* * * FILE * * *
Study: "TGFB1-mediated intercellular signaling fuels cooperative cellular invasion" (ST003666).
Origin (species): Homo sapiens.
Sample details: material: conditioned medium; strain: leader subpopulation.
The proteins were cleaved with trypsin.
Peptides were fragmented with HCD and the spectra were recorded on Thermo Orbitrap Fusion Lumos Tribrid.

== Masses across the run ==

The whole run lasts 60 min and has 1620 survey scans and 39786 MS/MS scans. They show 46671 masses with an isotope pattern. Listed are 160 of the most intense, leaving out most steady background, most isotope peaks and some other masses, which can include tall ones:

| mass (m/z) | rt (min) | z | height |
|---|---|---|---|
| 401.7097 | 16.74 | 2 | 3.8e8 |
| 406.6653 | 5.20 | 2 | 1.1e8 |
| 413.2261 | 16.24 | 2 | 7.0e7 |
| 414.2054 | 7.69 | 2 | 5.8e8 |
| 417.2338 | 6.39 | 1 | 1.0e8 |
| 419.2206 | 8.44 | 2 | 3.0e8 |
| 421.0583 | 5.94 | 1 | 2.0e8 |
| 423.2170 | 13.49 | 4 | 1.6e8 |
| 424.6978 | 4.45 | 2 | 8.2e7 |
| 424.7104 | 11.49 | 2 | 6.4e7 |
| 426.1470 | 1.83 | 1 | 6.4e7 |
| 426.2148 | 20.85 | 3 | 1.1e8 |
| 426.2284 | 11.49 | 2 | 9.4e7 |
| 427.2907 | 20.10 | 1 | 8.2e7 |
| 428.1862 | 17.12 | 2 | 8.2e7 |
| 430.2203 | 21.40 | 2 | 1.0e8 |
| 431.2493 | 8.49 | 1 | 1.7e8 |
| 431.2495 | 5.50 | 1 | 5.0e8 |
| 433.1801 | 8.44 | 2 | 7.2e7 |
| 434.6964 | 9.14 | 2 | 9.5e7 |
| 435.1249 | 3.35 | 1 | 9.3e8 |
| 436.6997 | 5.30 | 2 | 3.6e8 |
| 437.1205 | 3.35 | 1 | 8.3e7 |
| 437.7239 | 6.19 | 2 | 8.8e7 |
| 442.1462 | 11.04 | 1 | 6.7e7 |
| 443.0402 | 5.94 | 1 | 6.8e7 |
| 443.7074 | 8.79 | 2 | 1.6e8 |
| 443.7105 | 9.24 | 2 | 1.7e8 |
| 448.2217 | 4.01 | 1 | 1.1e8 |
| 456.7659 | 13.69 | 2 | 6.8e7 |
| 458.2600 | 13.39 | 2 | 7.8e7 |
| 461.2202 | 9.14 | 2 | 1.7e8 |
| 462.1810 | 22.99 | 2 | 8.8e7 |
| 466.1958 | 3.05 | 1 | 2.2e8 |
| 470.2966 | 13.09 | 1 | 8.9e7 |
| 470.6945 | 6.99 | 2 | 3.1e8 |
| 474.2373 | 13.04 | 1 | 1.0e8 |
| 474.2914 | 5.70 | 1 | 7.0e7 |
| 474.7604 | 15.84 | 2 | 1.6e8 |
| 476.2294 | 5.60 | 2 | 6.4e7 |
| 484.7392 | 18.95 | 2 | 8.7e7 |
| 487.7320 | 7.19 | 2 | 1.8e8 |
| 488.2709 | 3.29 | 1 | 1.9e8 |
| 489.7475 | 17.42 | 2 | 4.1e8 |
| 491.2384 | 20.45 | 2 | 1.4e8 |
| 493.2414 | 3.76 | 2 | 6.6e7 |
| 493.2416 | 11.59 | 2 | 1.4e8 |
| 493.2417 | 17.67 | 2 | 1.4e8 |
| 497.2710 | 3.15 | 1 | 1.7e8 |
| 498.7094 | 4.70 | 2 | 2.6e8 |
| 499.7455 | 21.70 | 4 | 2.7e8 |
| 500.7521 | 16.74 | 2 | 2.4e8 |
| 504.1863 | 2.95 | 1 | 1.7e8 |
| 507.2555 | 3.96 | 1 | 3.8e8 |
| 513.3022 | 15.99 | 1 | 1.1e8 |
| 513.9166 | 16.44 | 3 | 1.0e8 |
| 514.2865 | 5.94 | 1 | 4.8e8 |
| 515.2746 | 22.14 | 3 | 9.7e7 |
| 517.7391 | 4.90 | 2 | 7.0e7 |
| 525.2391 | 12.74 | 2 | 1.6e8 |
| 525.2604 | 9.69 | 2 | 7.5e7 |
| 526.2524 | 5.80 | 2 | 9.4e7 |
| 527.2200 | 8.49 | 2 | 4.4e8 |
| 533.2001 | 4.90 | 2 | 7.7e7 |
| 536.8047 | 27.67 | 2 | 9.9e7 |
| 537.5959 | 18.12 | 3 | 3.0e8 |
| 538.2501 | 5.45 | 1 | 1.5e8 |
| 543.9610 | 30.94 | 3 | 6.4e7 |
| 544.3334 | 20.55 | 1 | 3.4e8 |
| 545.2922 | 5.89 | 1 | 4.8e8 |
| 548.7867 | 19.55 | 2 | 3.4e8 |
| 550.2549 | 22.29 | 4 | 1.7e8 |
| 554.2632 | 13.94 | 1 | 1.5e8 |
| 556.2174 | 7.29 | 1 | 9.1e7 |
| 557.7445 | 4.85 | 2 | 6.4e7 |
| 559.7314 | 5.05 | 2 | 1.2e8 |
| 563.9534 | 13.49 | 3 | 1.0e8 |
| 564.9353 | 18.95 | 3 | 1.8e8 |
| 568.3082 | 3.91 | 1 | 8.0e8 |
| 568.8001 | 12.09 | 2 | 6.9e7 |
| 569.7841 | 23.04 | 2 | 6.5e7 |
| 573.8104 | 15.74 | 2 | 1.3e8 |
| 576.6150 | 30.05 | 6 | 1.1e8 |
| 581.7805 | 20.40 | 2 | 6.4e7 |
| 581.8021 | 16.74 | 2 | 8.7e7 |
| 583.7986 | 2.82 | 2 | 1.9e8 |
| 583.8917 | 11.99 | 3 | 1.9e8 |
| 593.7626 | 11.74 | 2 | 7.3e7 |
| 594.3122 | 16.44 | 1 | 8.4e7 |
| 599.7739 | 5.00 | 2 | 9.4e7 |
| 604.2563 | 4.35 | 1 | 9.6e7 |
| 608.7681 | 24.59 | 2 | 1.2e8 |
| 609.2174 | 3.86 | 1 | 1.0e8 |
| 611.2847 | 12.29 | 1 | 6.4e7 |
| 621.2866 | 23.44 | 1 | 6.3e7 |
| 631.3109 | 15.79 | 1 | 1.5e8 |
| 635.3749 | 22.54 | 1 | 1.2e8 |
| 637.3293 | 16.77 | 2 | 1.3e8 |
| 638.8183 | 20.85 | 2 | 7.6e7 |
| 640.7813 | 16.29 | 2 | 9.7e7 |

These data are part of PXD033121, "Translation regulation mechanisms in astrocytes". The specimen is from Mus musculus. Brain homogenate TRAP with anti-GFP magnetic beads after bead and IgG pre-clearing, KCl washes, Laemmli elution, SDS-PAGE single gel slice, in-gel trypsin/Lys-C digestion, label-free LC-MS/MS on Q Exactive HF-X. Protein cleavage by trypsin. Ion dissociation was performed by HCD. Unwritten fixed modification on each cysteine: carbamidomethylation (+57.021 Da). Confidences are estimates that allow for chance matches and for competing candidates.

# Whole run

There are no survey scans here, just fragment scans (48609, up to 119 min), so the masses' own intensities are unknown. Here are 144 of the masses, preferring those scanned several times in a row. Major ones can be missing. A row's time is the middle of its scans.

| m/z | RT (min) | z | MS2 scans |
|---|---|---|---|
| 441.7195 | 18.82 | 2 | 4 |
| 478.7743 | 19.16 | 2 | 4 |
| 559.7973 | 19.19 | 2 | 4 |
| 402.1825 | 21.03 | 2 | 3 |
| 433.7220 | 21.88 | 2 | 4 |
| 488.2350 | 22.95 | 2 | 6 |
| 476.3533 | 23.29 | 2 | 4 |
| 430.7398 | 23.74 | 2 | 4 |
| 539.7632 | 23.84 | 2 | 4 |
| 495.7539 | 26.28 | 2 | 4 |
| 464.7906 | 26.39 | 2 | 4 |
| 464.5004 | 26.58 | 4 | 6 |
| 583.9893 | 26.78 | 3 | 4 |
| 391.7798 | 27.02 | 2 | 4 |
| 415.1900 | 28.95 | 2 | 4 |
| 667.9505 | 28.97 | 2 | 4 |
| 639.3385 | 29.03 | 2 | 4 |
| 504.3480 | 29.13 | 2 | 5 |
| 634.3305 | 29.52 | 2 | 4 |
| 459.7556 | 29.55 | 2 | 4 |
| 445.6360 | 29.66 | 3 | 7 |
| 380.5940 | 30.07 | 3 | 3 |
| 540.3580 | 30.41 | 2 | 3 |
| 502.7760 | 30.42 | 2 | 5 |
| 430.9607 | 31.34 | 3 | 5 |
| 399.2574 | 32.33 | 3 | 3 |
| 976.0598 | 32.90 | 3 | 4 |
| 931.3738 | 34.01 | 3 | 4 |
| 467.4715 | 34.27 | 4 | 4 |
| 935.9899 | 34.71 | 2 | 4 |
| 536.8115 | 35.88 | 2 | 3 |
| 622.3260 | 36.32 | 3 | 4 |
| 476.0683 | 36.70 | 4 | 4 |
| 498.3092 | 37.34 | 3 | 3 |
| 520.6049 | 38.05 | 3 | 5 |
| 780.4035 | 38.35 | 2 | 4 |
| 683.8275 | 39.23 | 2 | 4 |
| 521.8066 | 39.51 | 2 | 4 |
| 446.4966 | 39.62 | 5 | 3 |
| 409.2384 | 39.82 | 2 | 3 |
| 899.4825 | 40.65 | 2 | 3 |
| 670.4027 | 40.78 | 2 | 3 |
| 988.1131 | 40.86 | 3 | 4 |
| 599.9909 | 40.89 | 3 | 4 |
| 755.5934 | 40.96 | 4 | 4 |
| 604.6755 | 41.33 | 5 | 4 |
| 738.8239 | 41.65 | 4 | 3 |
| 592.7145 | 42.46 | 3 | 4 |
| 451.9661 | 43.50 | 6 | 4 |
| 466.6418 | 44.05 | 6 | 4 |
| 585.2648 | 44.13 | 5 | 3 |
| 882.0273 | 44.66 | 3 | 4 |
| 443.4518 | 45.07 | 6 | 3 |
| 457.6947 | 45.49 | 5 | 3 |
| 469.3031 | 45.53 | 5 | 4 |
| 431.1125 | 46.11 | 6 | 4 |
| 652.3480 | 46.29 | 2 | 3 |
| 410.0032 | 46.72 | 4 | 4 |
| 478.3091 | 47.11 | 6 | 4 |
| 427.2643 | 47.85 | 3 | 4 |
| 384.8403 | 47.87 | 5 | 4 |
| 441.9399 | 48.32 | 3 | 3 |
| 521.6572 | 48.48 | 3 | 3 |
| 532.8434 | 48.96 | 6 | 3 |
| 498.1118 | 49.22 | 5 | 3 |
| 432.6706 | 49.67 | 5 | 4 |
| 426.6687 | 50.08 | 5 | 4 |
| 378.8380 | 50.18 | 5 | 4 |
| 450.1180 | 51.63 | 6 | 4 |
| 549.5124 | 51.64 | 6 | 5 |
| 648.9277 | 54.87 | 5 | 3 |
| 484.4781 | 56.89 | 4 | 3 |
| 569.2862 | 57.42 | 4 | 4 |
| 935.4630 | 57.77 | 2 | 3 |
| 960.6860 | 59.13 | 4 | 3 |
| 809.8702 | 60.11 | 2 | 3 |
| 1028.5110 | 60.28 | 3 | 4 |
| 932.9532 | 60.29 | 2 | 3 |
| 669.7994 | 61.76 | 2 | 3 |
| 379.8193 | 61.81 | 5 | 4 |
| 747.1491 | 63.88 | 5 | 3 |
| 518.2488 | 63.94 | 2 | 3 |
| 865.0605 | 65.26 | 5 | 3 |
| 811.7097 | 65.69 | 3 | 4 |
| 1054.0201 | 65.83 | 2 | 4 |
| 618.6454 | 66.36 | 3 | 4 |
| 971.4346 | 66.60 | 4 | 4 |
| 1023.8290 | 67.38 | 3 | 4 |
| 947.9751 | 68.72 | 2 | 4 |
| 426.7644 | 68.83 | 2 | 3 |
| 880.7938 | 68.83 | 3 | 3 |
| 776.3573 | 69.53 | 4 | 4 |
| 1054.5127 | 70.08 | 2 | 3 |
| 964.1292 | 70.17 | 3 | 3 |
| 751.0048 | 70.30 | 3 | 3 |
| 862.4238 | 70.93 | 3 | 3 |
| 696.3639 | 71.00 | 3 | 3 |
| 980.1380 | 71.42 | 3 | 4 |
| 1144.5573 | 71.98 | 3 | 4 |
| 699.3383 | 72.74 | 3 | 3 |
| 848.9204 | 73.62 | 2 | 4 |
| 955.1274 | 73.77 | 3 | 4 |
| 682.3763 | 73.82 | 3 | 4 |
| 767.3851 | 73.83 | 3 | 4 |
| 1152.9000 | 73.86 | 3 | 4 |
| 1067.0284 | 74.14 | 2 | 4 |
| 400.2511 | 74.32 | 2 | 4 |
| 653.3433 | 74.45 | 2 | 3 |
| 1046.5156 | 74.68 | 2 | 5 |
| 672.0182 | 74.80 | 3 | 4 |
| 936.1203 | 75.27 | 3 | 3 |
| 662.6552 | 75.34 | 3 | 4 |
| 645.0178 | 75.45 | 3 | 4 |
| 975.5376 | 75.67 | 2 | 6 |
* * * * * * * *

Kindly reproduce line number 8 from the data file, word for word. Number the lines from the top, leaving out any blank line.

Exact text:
| mass (m/z) | rt (min) | z | height |